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For Lewis, it's all about the promise

St. Mary's Chavaughn Lewis (40) attempts a shot

St. Mary's Chavaughn Lewis (40) attempts a shot as Will Regan of Nichols H.S. (Buffalo, N.Y.) goes for the block during the CHSAA state tournament at Adelphi. (Mar. 6, 2010) Credit: Frank Koester

There are countless ways to start Chavaughn Lewis' story - little threads of life that pay tribute to his athletic attributes, his basketball smarts, or that indescribable spark of something special that shows up every time there's a basketball in his hands.

He grew up playing ball in Queens, he went to St. Mary's High School in Manhasset to hone that skill, and he plans to do it for a very long time. But the beginning of this story, the one about how Lewis became one of the premier names in the Long Island game, led his team to a CHSAA championship and made recruiters stand up and take notice, has nothing to do with basketball.

It starts with a promise.

"Before my father died, I promised," he said. "I wouldn't make my mom pay for college."

Lewis stands by that promise with the vigor of someone who doesn't back down from a challenge. He doesn't like talking about his father's death, saying only that he died of "complications" two years ago and not elaborating. His name was Edgar, Lewis said, and he raised him in the time-honored tradition of boys playing sports with their fathers. His mother, Pansy, a former track athlete, attends all of his games.

"I don't let it affect me too much," Lewis, a senior, said. "I know what my father wanted me to do. He pushed me more toward tennis than basketball, but he supported me through all those years of basketball."

Now at 6-5 (closing in on 6-6) and in possession of an almost uncanny knack for getting to the basket or knocking down a jumper from three-point range, it was no wonder that basketball was the sport that stuck. He clearly is passionate about his game despite appearances. Sitting in a St. Mary's classroom clad in the school uniform of dockers, a white button-down and Burberry-style tie, he is soft-spoken, thoughtful and at times reticent, but is insistent when it comes to challenging himself at the very highest level.

"His upside is as high as he wants to take it," St. Mary's coach Bill Harkins said. "He listens. He may not agree with everything you tell him as a coach, but he's a good listener and . . . he picks up any imperfections that you're talking about."

He's all but unstoppable driving to the basket and is one of the team's best rebounders. When he was asked to work on his perimeter game, he did. Though he's had minutes running the point, Lewis now functions primarily as a two-guard, and also has become a threat from behind the arc. He's their big guard, but he blocks and rebounds like a post player. He is St. Mary's jack of all trades, master of most. The numbers support the theory: Lewis is averaging 24.8 points, eight rebounds, four assists, three steals and two blocks.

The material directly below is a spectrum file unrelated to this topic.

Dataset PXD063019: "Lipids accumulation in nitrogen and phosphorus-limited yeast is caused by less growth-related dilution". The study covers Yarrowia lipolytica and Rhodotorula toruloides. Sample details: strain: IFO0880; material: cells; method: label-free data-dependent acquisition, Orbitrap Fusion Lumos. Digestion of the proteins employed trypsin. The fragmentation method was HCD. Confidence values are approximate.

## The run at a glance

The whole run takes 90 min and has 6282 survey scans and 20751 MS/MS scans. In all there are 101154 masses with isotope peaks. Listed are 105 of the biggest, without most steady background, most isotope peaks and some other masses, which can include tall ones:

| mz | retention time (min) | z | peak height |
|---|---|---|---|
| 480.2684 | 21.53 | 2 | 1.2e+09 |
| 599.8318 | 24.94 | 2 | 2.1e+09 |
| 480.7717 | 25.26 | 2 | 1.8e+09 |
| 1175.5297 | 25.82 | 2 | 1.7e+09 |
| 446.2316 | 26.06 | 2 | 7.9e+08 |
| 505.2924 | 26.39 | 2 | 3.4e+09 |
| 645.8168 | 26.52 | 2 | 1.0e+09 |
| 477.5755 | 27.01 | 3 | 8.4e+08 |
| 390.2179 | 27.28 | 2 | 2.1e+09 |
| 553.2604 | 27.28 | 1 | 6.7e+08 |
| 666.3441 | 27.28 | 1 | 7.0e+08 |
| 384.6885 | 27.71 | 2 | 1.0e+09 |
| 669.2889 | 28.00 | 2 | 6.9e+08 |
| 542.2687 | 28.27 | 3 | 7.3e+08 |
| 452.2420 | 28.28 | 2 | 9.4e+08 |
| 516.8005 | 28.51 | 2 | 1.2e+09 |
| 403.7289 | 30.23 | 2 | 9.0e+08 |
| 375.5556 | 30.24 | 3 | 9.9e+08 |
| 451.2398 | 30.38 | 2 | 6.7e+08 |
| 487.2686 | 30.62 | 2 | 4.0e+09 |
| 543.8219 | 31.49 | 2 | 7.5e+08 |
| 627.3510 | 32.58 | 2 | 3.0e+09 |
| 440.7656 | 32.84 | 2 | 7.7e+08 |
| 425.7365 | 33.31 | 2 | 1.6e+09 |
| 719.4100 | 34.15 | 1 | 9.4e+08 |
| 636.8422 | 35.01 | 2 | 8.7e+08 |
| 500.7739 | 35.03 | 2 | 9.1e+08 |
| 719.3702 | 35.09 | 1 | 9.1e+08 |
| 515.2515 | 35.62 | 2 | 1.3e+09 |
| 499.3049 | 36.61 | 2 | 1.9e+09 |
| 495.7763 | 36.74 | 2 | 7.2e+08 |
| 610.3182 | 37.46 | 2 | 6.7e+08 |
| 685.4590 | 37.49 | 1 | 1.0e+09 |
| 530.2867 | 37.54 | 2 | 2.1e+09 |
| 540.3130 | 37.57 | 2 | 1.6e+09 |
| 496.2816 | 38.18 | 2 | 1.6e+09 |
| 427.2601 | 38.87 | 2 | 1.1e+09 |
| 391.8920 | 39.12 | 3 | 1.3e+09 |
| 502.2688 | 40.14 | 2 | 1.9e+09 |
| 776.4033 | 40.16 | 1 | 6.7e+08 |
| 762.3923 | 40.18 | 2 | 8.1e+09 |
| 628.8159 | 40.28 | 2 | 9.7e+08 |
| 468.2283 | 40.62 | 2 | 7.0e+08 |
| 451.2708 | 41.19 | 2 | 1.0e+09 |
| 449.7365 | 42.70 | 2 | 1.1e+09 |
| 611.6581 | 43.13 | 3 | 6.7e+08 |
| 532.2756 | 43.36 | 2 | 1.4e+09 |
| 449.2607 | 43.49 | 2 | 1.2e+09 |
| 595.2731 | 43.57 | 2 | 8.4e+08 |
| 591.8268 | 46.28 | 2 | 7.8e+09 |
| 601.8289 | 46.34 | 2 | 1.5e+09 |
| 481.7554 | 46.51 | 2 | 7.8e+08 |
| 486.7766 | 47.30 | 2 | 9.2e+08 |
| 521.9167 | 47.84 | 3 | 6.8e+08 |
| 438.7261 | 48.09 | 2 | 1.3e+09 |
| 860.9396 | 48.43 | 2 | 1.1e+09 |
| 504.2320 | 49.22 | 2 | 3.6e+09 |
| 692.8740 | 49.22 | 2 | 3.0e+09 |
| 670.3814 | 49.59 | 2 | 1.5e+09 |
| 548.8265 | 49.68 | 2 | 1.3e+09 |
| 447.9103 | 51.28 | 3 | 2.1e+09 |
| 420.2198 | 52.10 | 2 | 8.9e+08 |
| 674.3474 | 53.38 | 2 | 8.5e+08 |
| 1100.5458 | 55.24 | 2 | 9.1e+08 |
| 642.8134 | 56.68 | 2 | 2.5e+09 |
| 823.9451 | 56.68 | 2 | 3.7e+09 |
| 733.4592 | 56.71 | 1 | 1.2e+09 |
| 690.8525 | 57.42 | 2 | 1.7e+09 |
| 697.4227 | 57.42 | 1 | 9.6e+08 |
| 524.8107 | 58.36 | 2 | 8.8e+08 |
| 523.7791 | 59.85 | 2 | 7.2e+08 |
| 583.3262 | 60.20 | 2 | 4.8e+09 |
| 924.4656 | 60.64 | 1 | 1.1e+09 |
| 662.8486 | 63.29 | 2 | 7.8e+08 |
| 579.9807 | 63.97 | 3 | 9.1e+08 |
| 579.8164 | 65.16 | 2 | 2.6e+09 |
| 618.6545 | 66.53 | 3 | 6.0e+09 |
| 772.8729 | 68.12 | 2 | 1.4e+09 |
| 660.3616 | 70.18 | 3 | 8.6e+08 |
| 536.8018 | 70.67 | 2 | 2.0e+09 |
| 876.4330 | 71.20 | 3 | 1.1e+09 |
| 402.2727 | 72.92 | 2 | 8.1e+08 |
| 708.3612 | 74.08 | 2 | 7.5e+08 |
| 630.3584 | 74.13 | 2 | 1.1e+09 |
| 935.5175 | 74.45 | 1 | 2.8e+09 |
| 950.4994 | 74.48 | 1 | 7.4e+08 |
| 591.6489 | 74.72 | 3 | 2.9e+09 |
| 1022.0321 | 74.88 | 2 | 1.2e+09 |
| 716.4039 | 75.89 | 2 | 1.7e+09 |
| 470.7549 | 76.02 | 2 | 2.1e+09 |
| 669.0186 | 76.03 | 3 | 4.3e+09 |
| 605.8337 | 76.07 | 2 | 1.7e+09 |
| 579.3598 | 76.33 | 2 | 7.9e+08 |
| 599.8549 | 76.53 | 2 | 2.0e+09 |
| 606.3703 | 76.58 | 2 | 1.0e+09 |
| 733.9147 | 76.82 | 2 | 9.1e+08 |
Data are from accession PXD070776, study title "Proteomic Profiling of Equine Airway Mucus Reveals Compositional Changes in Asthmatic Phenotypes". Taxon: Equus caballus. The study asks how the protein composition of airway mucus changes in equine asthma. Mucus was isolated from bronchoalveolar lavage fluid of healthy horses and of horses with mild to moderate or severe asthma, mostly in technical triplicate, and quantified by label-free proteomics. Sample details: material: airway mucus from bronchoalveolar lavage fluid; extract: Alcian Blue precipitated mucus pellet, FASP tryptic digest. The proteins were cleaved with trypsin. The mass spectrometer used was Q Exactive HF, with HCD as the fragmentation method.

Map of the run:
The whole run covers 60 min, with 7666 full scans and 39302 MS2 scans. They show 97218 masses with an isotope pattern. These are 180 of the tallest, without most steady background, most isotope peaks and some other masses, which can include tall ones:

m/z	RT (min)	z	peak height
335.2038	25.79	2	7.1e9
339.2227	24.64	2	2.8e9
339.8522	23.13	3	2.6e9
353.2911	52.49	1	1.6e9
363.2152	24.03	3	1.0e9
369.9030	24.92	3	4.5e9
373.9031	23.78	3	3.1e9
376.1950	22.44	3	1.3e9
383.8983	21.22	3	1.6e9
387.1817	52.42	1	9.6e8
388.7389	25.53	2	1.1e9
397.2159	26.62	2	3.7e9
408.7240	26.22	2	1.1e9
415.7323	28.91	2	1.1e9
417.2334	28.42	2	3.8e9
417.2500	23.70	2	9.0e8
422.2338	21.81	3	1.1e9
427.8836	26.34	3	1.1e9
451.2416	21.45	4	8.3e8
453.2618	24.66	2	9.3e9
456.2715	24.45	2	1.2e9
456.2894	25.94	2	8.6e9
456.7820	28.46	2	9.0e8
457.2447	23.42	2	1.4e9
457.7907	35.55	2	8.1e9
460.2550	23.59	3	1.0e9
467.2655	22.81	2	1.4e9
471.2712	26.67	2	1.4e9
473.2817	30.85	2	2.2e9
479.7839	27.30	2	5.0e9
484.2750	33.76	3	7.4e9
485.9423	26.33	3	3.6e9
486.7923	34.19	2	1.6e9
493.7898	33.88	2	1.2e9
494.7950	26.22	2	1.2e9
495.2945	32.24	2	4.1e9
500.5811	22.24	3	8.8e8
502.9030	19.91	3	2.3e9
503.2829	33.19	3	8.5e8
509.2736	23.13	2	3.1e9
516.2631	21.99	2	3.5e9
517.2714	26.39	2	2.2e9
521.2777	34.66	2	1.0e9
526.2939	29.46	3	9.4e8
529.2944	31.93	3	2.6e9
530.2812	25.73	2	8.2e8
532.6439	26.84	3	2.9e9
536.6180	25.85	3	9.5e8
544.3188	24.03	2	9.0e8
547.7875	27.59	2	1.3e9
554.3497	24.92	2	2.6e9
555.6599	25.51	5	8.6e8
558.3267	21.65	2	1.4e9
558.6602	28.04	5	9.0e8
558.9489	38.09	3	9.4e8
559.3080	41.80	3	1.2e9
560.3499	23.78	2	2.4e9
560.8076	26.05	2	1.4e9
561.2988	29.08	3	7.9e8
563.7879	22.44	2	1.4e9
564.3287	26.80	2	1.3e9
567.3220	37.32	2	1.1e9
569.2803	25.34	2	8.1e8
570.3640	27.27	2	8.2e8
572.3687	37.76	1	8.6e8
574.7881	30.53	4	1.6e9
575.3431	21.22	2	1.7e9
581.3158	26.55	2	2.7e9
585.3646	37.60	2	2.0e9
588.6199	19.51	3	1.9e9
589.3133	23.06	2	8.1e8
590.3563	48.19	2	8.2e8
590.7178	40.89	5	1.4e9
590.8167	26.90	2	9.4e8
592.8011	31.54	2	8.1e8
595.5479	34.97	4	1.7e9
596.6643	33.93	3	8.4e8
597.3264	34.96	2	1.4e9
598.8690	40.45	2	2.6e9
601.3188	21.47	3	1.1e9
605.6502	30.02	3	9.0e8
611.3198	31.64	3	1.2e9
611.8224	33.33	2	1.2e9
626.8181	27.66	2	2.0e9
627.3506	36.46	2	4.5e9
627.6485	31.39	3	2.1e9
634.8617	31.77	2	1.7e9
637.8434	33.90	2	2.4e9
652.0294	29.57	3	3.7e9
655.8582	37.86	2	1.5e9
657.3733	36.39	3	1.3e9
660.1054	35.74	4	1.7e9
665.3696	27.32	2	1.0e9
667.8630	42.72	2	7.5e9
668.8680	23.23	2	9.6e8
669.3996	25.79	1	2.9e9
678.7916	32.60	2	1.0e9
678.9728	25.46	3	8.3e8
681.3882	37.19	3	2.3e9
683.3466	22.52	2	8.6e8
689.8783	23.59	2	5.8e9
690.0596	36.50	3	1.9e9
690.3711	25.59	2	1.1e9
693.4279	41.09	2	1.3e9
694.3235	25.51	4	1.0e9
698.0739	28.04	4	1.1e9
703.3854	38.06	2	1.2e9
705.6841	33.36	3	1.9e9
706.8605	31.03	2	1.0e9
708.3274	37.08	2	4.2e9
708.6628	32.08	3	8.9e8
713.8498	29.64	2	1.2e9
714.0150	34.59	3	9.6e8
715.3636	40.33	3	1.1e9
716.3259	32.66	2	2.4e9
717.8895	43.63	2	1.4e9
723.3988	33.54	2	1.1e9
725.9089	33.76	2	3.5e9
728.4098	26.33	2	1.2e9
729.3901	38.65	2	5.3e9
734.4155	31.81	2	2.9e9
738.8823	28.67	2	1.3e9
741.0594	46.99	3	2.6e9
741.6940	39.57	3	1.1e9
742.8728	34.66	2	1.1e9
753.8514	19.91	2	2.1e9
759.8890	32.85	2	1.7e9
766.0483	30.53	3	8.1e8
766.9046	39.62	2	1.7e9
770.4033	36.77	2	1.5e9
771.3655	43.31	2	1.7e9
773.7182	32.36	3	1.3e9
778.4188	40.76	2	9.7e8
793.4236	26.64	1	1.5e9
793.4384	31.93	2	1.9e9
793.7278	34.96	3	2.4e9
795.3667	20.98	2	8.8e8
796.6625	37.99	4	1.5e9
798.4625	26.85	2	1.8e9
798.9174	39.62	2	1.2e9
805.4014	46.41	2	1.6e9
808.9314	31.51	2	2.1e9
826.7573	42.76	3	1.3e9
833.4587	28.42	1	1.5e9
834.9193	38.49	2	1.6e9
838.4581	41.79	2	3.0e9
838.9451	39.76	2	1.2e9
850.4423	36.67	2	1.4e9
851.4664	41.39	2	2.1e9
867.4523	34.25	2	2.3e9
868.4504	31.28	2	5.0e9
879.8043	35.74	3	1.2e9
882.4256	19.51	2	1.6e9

It hasn't been against soft competition, either. Though he preaches "one game at a time," Harkins makes no qualms about the Gaels' goals. He wants a state title this year and his non-league schedule is specifically suited to making his boys sweat: Long Island Lutheran, Xavarian, Wadleigh and others.

Lewis has done his part. He was named MVP of the Big Apple Basketball Challenge in December and is courting interest from Stony Brook, Hofstra, Canisius and a handful of other schools. His clutch 20-point display in a victory against Long Island Lutheran and Achraf Yacoubou on Thursday showed he can play against the best. "He has intestinal fortitude," Harkins said.

"He has 24 points per game against competition," he said. "That speaks volumes about the type of player he is. He is very talented and D-I calls are coming more and more now."

There are other things that speak volumes about the type of player he is. There's the muscle he built up over the summer, the way he's upped his defensive game, and the three days a week he spends getting to know the St. Mary's shooting machine. He'll take as many as 200 shots a session - enough to make your arms burn and your vision blur.

Lewis shrugs it off. Yes, it can get monotonous at times, but anything worth anything is worth fighting for, he said.

"I have high expectations for myself," he said. "To show your colors, you have to go up against the best."

He also has a need to push himself. That's the reason he's not at Christ the King or Holy Cross, though they boast historic programs and are both located near his hometown. Instead, he chose the school that, two years ago, went 5-22. They're 11-0 this season and 31-8 in the past two years. Call him the anti-LeBron, high school edition.

"Holy Cross and Christ the King had too many players involved," he said. "I didn't think I was going to fit. I decided to come to St. Mary's to make a name for myself."

For Chavaughn Lewis, it's about the name, it's about the challenge, and it's about the promise.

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